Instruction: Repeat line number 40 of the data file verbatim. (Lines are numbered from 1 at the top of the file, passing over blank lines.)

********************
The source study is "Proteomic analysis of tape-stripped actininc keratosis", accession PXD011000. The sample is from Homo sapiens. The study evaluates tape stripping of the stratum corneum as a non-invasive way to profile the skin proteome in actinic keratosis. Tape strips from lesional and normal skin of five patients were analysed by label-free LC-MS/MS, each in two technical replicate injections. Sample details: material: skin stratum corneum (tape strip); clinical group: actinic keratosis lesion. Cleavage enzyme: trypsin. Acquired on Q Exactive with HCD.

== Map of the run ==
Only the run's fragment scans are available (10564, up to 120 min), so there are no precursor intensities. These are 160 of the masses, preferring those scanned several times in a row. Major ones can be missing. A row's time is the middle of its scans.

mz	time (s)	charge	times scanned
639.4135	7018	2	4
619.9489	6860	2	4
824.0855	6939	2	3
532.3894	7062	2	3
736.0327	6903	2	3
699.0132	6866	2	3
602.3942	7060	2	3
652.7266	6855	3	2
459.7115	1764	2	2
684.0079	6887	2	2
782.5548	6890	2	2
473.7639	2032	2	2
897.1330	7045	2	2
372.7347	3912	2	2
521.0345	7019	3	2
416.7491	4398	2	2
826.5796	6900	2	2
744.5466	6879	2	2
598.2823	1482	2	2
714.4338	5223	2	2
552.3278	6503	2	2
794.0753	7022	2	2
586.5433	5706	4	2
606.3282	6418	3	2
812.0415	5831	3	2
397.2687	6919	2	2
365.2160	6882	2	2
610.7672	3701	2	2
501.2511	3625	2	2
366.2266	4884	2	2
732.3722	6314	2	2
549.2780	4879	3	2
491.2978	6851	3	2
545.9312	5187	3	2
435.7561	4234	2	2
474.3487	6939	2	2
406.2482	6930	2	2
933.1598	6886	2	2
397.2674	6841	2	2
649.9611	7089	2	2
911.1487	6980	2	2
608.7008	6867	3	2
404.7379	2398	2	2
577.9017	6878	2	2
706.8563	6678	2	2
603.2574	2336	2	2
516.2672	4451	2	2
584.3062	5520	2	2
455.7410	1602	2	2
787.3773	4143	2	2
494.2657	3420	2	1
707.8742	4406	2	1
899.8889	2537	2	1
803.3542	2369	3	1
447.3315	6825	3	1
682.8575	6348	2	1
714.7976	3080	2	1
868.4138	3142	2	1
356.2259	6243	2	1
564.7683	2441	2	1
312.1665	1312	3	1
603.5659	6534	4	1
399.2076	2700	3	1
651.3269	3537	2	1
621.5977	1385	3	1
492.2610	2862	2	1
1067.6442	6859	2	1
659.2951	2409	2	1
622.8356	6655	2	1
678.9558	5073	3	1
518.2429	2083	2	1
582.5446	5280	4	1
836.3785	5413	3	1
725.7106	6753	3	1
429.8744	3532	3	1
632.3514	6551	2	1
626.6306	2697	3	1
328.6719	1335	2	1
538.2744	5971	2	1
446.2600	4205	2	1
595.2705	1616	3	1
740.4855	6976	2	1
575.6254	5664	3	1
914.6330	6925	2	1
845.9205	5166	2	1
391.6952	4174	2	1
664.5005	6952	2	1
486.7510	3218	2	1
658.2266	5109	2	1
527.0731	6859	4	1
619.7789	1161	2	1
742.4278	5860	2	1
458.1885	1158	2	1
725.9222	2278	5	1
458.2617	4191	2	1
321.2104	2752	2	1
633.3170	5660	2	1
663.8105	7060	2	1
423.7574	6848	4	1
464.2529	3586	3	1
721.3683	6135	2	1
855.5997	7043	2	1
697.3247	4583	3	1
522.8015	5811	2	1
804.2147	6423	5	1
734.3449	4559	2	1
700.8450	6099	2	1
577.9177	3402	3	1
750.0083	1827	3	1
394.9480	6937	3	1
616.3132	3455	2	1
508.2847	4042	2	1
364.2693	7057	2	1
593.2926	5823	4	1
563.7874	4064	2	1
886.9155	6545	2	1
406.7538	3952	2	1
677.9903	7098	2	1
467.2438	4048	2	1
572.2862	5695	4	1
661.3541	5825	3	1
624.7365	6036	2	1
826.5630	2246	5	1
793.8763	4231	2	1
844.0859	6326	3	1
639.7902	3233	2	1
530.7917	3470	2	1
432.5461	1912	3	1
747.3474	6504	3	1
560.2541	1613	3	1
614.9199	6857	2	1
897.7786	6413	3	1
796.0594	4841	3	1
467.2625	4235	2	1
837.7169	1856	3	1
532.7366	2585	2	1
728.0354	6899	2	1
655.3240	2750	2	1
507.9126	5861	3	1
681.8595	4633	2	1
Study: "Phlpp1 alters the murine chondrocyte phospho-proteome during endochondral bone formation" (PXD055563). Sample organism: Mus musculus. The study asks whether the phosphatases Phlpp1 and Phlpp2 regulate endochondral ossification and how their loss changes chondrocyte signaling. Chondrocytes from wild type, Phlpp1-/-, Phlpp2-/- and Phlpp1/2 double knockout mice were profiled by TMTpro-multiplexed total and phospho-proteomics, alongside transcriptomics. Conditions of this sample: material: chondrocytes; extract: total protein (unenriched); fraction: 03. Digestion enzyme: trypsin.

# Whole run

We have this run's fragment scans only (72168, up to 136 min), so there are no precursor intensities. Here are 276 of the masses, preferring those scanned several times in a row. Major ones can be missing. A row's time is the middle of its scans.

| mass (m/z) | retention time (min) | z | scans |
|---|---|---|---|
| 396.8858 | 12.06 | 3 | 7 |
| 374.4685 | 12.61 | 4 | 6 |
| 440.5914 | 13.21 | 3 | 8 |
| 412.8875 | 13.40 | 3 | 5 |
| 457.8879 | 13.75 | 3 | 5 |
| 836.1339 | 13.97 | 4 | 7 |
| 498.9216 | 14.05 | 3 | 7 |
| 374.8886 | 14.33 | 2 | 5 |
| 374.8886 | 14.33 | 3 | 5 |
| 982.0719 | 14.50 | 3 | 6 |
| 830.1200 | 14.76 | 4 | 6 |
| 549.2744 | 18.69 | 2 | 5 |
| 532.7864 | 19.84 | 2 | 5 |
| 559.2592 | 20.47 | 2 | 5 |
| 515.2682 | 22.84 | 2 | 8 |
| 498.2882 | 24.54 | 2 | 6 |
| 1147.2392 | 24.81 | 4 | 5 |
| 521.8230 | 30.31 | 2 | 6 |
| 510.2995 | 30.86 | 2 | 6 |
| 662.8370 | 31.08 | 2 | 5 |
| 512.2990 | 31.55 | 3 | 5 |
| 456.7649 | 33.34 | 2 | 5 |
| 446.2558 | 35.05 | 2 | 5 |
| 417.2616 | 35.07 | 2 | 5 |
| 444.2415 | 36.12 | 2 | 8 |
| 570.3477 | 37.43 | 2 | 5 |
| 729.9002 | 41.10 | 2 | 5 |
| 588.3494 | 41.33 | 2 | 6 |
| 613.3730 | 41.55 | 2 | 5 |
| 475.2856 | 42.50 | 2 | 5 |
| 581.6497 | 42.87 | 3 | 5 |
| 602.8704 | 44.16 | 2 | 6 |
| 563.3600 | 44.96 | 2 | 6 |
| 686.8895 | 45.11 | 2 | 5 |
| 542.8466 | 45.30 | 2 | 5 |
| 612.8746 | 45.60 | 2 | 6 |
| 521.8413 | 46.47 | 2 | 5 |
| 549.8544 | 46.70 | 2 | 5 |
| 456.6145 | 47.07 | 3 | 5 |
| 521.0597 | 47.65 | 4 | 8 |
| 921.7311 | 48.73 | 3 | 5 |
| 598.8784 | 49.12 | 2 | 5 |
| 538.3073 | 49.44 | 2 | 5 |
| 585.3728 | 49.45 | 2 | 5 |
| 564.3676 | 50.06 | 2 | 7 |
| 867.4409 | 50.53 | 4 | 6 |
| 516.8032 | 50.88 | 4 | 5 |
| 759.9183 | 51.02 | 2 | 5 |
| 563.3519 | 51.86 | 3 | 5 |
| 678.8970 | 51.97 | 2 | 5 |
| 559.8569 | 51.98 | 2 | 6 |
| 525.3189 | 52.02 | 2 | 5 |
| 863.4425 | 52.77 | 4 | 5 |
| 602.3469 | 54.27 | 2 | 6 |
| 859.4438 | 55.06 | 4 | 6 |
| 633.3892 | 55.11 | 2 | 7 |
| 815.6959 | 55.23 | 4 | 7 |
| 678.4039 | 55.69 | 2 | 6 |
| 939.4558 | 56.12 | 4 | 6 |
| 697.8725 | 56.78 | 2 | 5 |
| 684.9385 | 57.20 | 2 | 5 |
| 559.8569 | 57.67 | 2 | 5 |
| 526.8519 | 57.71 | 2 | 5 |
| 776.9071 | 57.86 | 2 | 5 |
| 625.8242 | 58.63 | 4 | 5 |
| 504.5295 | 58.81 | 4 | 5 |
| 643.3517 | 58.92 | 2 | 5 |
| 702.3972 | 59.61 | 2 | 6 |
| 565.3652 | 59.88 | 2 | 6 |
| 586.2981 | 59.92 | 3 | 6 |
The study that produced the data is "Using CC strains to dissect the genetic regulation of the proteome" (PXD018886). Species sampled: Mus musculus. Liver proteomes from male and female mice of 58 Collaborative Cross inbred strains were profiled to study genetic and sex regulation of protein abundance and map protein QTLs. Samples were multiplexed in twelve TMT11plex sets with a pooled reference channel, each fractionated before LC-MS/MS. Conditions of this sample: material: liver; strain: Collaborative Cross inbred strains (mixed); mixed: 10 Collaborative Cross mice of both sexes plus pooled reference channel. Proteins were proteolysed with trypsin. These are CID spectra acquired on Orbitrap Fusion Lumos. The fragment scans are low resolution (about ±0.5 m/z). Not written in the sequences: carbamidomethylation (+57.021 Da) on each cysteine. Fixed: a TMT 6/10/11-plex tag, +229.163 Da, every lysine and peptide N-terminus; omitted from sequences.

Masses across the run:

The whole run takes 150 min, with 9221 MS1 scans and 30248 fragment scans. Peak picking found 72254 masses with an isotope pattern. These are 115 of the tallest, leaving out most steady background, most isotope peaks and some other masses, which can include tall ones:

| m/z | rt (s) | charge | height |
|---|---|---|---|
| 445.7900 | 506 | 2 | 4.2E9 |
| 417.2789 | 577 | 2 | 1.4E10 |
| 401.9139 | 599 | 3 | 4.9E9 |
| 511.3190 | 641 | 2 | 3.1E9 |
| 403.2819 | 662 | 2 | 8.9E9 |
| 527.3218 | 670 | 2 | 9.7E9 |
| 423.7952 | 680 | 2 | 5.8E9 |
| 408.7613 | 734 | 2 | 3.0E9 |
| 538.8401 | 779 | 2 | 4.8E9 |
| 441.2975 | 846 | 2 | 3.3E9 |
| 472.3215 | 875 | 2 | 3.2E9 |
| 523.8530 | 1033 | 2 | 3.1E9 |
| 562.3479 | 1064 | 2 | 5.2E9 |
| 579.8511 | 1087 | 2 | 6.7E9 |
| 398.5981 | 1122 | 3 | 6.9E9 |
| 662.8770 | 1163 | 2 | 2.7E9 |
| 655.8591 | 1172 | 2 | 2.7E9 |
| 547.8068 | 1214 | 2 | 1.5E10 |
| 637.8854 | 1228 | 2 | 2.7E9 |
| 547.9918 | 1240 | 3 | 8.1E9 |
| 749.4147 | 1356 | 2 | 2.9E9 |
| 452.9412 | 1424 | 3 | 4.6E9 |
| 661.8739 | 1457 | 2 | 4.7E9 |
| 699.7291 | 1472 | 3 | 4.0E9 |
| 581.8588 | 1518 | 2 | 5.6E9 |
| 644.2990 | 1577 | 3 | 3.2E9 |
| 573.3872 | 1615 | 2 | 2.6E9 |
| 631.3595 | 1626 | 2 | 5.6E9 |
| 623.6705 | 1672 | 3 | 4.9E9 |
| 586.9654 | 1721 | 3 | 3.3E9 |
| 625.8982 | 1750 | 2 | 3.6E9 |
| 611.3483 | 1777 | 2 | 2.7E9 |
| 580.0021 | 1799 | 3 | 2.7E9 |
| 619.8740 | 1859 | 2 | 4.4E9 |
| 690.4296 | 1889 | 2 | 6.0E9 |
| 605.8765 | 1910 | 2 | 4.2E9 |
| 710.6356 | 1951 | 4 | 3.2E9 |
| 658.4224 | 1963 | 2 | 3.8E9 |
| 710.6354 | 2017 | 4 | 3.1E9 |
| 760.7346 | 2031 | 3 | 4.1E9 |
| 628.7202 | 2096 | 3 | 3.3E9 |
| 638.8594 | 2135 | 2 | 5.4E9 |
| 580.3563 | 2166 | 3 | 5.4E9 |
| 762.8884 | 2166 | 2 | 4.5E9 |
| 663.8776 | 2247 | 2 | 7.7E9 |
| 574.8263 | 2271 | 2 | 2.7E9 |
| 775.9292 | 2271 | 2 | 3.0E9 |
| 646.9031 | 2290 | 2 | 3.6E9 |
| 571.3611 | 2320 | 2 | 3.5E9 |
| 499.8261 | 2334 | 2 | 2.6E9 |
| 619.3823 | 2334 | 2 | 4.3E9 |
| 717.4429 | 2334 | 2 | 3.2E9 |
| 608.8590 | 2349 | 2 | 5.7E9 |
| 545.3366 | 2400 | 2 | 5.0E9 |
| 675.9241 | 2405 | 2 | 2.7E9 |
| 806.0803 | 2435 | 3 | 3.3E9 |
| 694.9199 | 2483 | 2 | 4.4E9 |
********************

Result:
474.3487	6939	2	2